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My problem is composed of two parts, a large sparse matrix $L$ ($m$x$n$ where $m=10^3$, and $n=10^5$, with $10^7$ non-zero complex numbers), and a dense, symbolic matrix $F$ ($m$x$m$ where $m=10^3$), which is the partial derivative of the outer product of a symbolic vector: $F = \partial_x ( A^TA ) $ where $A=\{1,x,y,z,x^2,xy,...\}$. Note that this leaves F with a very large null space whose dimension is $m-2$, and is actually very easy and fast to compute.

My problem is that I want to find the null space of $L^*FL$.

Further, it even doesn't have to be with Mathematica if there is a solution in another fashion. Is this computationally feasible? It isn't through just a conventional call since the computer runs out of memory just constructing $L^*FL$. Are there properties of matrices that I am overlooking that would be useful here?

Edit: Specifically, $A$ is a vector of all powers of $x,y,z$ that form a power series up to some maximum total power, and $x,y,z$ are all real valued. Their ordering is not important.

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  • $\begingroup$ $F$ is symmetric, then? $\endgroup$ – J. M.'s discontentment Oct 23 '15 at 15:34
  • $\begingroup$ Yes, and the three unknown symbols ($x,y,z$) that comprise it are real valued. $\endgroup$ – Craig Oct 23 '15 at 15:38
  • $\begingroup$ Would it be feasible for you to generate the eigensystem of $F$? $\endgroup$ – J. M.'s discontentment Oct 23 '15 at 15:41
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    $\begingroup$ @J.M. what about the simpler route of determining whether the two eigenvectors of $\mathbf{F}$ that don't lie in its null-space also lie in the null space of $\mathbf{L}$? If they do, then doesn't the null-space of $\mathbf{L}^\ast\mathbf{F}\mathbf{L}$ span the entire space? $\endgroup$ – rcollyer Oct 23 '15 at 16:24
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    $\begingroup$ @rcollyer If those vectors are also null then L^*FL is all zeros. $\endgroup$ – Daniel Lichtblau Oct 23 '15 at 18:07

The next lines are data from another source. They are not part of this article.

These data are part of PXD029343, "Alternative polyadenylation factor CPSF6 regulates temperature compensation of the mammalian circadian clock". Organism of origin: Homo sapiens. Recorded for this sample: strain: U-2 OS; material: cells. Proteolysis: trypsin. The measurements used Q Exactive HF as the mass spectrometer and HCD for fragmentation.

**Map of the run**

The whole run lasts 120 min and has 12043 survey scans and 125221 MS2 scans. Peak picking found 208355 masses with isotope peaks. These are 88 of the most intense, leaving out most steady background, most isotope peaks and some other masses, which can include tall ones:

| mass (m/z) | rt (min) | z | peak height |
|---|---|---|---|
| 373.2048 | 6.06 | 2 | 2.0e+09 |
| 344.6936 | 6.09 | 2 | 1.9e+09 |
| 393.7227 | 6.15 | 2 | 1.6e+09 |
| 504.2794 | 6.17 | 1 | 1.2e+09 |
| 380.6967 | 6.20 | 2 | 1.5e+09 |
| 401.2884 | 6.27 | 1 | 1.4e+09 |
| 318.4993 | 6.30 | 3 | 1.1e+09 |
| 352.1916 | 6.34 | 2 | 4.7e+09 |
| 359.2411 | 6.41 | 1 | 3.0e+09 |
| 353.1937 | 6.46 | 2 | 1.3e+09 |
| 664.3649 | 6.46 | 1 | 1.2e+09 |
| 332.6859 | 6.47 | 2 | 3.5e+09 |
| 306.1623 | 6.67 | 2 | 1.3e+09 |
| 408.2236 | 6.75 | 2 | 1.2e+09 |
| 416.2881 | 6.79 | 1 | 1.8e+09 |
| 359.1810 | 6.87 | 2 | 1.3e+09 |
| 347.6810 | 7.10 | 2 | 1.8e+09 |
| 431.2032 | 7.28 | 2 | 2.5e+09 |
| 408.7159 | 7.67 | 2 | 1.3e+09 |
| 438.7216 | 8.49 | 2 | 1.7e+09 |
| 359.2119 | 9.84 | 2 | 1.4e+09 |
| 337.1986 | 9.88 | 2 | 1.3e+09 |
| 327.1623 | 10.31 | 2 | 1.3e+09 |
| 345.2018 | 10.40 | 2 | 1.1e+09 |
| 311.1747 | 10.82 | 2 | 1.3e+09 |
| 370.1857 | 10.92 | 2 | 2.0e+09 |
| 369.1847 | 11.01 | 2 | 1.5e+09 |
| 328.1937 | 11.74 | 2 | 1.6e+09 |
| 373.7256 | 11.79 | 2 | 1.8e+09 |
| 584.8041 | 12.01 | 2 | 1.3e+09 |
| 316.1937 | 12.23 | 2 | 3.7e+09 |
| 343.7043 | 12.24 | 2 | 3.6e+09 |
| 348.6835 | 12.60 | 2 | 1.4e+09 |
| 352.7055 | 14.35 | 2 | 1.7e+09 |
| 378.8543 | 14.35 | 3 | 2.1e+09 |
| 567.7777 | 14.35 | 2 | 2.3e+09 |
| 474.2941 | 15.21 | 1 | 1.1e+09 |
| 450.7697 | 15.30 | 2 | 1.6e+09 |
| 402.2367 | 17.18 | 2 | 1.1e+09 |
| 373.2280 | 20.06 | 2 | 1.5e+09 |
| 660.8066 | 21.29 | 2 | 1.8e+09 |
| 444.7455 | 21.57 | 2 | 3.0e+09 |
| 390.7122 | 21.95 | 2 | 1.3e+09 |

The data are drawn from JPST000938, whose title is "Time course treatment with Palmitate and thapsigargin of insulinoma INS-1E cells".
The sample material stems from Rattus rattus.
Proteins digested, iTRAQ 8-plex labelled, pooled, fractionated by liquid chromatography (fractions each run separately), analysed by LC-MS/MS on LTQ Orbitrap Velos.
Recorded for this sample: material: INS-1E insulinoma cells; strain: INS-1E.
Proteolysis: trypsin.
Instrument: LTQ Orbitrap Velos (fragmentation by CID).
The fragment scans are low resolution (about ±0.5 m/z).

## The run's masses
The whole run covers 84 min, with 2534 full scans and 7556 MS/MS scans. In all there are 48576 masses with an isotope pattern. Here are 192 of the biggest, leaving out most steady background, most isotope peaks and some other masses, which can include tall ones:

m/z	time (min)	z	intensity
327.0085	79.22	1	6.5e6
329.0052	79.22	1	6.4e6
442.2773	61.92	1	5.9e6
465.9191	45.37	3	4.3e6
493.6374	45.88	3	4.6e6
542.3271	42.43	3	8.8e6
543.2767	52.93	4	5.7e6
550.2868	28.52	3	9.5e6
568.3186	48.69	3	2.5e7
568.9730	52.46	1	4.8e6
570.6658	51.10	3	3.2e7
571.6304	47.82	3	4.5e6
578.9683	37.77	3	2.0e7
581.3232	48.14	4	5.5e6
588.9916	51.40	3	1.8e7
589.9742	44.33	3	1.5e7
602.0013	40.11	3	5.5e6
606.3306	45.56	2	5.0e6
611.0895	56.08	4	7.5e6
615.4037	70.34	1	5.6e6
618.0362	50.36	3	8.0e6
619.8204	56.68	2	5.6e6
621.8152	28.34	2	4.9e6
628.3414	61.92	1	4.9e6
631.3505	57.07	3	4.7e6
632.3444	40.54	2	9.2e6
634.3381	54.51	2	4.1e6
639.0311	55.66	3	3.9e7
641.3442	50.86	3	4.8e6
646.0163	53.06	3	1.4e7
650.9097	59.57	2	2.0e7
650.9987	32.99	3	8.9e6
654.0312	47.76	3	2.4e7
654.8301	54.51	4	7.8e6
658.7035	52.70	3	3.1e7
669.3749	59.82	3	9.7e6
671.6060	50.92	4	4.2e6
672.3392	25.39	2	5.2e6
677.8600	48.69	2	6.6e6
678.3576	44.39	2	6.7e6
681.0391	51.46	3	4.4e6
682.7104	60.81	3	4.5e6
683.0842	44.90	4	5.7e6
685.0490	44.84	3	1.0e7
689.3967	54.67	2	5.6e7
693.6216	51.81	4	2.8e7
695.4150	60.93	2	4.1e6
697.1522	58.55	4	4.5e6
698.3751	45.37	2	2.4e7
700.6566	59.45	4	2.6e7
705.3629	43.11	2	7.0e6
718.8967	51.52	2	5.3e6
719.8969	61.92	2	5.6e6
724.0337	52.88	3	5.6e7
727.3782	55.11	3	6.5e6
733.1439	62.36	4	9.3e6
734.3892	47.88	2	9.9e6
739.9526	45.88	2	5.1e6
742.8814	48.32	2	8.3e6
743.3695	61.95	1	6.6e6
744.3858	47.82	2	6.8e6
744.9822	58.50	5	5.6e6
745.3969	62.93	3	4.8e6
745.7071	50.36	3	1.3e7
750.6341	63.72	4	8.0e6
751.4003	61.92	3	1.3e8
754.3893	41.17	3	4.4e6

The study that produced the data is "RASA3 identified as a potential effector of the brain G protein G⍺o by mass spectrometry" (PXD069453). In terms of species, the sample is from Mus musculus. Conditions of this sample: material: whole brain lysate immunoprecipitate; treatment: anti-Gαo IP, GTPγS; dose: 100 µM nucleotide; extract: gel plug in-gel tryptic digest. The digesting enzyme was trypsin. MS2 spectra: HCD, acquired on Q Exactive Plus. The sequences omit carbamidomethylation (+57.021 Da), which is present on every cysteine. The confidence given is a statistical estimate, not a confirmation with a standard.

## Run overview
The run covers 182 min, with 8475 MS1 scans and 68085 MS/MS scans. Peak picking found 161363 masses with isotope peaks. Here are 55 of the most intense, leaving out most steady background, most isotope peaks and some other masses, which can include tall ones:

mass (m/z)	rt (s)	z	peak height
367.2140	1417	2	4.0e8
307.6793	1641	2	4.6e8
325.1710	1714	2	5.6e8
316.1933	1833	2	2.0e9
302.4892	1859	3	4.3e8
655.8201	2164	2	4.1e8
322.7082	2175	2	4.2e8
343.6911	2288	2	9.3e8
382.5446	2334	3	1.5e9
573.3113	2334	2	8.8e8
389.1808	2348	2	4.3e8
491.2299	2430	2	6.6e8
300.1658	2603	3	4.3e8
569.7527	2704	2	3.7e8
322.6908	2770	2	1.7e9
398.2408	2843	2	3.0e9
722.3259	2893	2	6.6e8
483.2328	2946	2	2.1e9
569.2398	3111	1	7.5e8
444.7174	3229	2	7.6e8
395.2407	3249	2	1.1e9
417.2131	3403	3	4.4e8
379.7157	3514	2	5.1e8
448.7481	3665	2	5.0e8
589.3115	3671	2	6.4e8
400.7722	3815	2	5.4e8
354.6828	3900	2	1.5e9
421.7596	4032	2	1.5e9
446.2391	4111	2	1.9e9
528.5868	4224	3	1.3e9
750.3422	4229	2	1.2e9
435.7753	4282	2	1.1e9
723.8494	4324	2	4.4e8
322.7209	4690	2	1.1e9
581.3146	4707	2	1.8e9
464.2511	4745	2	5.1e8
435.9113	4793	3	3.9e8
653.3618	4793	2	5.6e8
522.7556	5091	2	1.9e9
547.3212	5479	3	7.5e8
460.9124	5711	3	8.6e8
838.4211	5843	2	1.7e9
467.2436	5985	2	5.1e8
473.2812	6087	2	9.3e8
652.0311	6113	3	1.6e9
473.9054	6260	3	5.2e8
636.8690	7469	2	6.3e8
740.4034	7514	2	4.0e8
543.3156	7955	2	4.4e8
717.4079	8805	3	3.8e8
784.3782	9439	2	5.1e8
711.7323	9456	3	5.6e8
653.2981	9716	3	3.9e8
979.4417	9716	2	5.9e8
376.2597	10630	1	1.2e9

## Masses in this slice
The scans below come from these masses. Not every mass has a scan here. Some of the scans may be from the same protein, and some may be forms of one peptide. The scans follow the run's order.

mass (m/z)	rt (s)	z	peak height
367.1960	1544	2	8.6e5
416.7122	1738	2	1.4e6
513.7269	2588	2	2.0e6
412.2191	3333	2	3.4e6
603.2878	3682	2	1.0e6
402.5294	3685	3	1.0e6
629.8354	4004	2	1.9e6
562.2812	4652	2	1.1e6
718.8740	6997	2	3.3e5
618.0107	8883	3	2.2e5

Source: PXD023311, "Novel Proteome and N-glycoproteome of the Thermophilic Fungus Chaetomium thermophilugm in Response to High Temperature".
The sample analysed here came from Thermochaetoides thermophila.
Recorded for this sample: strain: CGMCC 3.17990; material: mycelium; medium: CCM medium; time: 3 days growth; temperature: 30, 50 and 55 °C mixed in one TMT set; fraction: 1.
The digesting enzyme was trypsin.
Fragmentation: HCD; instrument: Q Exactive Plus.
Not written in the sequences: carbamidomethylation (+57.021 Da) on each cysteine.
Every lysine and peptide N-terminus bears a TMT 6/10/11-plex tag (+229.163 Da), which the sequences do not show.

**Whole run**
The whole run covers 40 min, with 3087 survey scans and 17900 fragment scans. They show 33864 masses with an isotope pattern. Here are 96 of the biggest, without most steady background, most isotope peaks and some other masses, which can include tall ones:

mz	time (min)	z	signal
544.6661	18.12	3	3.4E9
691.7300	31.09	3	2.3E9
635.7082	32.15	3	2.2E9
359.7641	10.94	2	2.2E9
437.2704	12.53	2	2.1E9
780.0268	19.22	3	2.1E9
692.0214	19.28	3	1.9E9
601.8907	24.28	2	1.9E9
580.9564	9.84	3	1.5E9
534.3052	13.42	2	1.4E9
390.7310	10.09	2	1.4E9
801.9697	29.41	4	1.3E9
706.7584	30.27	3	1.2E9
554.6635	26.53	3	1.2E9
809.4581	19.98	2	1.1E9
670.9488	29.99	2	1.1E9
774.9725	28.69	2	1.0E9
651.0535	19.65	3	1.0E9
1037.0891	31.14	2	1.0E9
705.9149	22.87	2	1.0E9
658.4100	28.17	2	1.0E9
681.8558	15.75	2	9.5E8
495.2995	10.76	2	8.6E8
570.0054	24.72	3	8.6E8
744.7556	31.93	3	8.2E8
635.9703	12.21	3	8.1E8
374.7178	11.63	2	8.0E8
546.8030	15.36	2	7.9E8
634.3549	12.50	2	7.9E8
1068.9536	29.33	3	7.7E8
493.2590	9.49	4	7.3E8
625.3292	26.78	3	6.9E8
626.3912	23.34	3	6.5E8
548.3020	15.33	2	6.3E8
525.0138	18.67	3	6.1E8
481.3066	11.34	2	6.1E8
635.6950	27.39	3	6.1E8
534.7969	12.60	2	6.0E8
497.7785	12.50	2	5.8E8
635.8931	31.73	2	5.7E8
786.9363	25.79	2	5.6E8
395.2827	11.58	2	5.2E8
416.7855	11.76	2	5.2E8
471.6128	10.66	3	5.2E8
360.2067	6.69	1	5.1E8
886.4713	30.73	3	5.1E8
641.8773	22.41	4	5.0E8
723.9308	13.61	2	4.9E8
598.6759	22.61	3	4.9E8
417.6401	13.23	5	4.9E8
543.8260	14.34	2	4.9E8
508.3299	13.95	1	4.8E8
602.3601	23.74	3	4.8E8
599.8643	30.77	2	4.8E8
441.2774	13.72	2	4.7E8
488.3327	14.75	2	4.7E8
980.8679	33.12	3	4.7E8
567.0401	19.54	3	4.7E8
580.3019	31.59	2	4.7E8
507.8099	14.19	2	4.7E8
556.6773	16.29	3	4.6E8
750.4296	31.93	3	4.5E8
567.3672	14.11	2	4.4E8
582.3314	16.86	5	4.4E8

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The null space is going to be a very large matrix. I'll show how to generate the space of nonnull vectors (I think that might be called the coimage or something like that).

I will demonstrate this method for dimensions 56 by 1000 (56 because that's how many xyz monomials there are through degree 5).

deg = 5;
monoms = Union[
   Flatten[Outer[Times, Sequence @@ Table[{1, x, y, z}, deg]]]];
amat = Outer[Times, monoms, monoms];
dabara = D[Transpose[amat].amat, x];
dims = {Dimensions[dabara][[1]], 10^3};

I'll make a 56x1000 sparse array with 1s in 56 random locations.

SeedRandom[123456789];
lmat = SparseArray[
   Thread[Transpose[{RandomInteger[{1, dims[[1]]}, dims[[1]]], 
       RandomInteger[{1, dims[[2]]}, dims[[1]]]}] -> 1], dims];

Now we can generate nonnull vectors just by checking (non)nullity of all the unit vectors. Ordinarily this would not work so well but for this size null space it seems fine.

Timing[
 nonnullgenerators = 
   Cases[Table[
     Transpose[lmat].(dabara.(lmat.UnitVector[dims[[2]], j])), {j, 
      dims[[2]]}], Except[{0 ..}]];]
Length[nonnullgenerators]

(* Out[155]= {16.56656, Null}

Out[156]= 54 *)

We can remove excess to get the generators by row reduction.

Timing[rred = RowReduce[nonnullgenerators];]
nonnullspace = Cases[rred, Except[{0 ..}]];
Length[nonnullspace]

(* Out[157]= {29.7926, Null}

Out[159]= 2 *)

When the dimensions get to the point where this is unwieldy, an alternative might be to interleave row reduction with finding nonnulls.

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  • $\begingroup$ Wait, I am confused, this sounds like it will work for the non-null vectors, but I wanted the nullspace of $L^*FL$ $\endgroup$ – Craig Oct 23 '15 at 20:49
  • $\begingroup$ Actually this is not even quite what I stated. It is the image, not coimage (I reduced the image vectors). So here is the question. How do you propose to describe the null space generators? For your dimensions there will be around 10^5 of them, and each will be of around that same length. That set could take up a lot of space. You can easily handle those that are simply unit vectors, describing by sparse matrices. But the others? $\endgroup$ – Daniel Lichtblau Oct 23 '15 at 21:09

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